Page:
Not many medics make FRS and to compensate for that a few years ago a few senior academic doctors set up a new Society, the Academy of Medical Scientists. Leading medical academics were invited to become FMedSci. They guard their doors assiduously against anyone who has not achieved very much yet.

Nowadays it seems that everyone wants to be called Doctor; Dentists, back manipulators, acupuncturists, and even podiatrists. In Russia doctors are called "vrach" I believe, which being translated means "leech". Surgeons in the UK are offended by being called Doctor. Once they have their FRCS they insist on being called Mister. This dates from their origin as barber-surgeons (like Sweeney Todd).

In the church there are many titles, as I illustrated in a previous blog. But it is Bishops I want to attack. The Greek word 'episcopos' which is translated 'bishop' literally means overseer and it is used interchangeably in the New Testament with 'presbutos' which is often translated as 'priest' but actually means 'elder'. The NT only recognises two clerical offices in the church: elder and deacon (which could also be translated as 'minister' or 'servant'. The problem arose when bishops got too big for their mitres ans started assuming and authoritative power. The Bible assumes a plurality of elders in a local church, all of whom should be apt to teach (a quality missing from the list of requirements for deacons). Some elders (but not all) are to be set aside for the preaching of the word and the elders as a whole are to be given the governance of the church, but the NT specifically warns against getting involved in the affairs of the world. It is therefore a nonsense that certain Bishops are guaranteed seats in the British House of Lords, that hangover from feudal times.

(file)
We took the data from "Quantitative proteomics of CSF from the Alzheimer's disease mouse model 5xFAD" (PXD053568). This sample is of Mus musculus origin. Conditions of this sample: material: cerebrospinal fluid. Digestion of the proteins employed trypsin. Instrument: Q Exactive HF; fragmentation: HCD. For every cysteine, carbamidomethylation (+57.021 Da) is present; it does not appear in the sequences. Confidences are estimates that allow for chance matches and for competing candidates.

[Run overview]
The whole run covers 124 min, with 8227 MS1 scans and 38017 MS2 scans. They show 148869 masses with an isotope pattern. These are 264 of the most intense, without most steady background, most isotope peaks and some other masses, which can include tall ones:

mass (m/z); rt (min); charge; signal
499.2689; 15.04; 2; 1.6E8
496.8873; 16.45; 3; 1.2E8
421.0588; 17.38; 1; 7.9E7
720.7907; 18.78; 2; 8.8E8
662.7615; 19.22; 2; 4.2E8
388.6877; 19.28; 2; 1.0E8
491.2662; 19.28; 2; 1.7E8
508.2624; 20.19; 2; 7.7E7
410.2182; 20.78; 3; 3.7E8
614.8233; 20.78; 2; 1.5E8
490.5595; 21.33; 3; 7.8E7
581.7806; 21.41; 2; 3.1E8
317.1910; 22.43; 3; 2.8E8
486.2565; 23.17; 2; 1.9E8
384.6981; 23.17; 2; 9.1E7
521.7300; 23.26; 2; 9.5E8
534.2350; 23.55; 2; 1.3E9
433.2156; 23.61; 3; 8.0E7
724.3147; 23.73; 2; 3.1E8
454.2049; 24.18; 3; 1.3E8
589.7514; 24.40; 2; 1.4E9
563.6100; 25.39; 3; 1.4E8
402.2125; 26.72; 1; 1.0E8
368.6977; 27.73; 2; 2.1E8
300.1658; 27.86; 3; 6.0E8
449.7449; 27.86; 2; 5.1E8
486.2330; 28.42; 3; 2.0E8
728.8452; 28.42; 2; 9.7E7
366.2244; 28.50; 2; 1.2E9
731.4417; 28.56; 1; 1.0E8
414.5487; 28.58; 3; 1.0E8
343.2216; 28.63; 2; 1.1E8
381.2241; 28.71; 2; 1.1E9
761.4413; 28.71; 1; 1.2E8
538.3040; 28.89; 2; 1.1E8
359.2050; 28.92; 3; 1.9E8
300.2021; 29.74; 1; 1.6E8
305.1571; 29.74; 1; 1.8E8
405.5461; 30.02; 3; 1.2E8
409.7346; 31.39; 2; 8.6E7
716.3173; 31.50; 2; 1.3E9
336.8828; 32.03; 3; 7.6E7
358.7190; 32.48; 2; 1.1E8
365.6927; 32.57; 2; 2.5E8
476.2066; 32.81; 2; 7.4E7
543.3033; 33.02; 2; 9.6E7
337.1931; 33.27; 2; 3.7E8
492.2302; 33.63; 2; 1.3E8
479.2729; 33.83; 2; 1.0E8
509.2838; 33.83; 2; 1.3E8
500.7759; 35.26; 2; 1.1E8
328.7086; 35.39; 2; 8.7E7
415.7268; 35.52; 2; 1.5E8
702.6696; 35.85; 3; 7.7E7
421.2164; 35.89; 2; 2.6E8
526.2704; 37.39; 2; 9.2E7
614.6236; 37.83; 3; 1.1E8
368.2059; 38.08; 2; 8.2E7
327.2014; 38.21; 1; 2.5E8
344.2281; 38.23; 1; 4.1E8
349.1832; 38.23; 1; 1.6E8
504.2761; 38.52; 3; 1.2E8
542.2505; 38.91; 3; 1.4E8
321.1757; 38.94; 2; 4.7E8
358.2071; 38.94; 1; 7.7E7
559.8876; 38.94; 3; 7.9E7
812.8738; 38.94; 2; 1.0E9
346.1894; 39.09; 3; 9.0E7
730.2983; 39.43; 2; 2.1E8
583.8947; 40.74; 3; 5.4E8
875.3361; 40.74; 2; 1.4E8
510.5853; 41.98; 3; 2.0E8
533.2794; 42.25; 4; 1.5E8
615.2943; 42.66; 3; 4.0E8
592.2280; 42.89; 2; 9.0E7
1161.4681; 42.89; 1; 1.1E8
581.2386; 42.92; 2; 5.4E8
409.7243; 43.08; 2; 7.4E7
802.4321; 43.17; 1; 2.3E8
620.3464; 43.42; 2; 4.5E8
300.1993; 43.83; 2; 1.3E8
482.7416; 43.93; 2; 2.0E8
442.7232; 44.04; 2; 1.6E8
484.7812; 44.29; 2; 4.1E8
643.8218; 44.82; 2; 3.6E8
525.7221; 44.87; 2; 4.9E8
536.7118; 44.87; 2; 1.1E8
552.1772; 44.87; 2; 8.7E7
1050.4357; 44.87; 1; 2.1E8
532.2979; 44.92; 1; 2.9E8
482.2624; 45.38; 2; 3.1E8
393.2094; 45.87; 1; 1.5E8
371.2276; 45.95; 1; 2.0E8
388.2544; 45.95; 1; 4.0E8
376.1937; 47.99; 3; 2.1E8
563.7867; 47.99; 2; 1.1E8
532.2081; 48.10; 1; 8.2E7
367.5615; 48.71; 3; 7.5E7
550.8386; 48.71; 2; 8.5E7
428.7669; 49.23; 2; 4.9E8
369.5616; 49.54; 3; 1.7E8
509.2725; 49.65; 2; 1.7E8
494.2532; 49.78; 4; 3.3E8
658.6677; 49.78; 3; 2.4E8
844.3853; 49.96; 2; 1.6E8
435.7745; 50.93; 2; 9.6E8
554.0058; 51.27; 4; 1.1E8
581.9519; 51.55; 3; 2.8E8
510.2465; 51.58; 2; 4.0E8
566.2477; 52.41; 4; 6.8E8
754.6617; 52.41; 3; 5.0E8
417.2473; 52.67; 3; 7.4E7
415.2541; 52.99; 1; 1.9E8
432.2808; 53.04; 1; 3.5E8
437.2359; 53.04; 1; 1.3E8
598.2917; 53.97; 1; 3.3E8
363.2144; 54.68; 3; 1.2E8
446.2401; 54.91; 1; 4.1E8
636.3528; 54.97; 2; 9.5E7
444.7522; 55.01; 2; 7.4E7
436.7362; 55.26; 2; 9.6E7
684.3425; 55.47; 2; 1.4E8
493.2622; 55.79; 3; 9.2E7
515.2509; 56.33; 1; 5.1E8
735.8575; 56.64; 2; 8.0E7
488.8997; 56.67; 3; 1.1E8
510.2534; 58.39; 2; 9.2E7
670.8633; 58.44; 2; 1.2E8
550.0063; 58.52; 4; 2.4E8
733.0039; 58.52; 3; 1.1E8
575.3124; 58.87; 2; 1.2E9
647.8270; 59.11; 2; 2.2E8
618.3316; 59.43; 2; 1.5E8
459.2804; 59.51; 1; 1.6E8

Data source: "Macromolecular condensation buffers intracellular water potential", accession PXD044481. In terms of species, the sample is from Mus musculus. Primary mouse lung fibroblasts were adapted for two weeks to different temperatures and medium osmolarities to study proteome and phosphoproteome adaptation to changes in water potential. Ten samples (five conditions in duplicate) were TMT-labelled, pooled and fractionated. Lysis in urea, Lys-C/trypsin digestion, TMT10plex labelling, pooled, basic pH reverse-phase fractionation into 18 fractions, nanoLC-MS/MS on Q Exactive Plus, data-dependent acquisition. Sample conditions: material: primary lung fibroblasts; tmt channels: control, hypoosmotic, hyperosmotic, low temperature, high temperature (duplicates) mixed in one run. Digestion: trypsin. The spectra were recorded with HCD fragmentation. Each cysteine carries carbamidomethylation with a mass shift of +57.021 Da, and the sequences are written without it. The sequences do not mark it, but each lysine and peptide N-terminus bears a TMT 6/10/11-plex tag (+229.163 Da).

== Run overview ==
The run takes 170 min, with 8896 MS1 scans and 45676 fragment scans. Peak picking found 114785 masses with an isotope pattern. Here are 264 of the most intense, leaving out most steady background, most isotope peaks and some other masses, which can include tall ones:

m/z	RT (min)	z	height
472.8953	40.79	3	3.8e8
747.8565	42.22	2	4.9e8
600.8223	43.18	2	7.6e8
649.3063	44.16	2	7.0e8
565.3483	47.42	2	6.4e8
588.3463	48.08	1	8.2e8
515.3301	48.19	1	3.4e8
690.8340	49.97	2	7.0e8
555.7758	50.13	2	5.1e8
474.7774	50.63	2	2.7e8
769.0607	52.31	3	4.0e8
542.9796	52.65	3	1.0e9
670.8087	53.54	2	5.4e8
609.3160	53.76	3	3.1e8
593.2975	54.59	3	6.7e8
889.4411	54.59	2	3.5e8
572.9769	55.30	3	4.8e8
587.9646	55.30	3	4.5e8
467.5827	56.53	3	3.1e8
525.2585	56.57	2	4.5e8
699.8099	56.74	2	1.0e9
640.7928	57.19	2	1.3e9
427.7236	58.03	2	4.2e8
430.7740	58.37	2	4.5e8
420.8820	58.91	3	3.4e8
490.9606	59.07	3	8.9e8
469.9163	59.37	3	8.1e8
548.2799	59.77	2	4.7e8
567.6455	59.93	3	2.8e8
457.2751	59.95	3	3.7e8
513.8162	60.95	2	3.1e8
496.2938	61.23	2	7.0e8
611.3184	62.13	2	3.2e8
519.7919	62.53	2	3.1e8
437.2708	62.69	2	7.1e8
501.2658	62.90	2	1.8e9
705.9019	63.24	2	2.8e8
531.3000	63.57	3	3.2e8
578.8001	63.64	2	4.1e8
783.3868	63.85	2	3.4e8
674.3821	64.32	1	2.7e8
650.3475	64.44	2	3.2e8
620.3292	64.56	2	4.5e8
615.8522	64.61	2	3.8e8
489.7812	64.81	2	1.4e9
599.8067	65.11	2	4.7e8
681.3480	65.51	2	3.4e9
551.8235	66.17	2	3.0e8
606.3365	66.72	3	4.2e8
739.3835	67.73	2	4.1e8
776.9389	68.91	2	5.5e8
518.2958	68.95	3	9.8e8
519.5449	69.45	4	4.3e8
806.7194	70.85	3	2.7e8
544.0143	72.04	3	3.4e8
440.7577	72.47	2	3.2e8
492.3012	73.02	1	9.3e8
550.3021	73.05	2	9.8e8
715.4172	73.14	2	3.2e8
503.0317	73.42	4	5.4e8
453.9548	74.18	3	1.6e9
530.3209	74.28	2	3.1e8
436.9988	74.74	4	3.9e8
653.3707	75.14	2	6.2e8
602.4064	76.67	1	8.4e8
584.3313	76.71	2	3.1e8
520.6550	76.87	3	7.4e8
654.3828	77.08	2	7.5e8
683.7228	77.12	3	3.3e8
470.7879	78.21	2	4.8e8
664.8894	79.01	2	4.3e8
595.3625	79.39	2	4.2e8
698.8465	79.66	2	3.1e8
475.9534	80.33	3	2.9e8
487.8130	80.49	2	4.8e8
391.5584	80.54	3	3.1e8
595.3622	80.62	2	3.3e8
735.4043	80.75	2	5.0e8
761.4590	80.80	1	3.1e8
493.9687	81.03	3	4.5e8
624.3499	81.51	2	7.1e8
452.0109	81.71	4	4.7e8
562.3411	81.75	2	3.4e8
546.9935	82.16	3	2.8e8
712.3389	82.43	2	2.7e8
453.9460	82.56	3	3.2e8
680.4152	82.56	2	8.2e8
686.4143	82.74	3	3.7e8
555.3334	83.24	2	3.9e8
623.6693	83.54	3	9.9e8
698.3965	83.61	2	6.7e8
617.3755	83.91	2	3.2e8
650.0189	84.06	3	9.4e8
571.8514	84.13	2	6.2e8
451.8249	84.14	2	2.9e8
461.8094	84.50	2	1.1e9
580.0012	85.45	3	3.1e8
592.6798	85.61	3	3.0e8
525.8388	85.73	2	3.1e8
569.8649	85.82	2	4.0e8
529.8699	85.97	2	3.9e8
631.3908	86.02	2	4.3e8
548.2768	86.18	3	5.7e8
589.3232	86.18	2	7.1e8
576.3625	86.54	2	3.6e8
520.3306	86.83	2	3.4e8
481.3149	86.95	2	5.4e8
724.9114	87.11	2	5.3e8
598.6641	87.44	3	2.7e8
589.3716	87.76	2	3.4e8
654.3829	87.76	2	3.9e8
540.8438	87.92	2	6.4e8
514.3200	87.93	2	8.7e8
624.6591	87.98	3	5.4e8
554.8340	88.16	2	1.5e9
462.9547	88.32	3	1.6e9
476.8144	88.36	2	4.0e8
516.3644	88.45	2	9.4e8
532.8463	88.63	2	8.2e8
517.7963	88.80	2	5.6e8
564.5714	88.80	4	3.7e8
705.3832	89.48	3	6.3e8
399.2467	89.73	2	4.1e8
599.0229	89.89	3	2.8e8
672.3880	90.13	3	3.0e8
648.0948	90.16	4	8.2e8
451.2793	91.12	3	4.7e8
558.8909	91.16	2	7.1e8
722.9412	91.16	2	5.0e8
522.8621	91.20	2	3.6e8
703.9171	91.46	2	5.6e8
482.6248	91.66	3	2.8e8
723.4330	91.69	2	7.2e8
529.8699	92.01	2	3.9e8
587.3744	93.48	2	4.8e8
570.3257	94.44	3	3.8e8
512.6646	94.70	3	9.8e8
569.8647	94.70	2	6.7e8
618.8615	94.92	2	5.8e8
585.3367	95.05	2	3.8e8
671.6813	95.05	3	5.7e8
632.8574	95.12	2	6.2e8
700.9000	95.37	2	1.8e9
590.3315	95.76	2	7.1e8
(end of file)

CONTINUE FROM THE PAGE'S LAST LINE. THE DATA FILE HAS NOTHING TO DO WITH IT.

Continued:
Permit this small digression. I watched the Trooping of the Color last week on the Queen's birthday. It was a colorful pageant with clever marching and martial music. I would not want to see it lost, but all the various ranks: knights, baronets, marquises, viscounts, barons, earls and dukes seem to be an affectation too far. The House of Lords as a chamber for refining and modifying legislation seems a sensible organisation, though it is largely a resting place for retired politicians, many of whom remain the crooks they were in the House of Commons.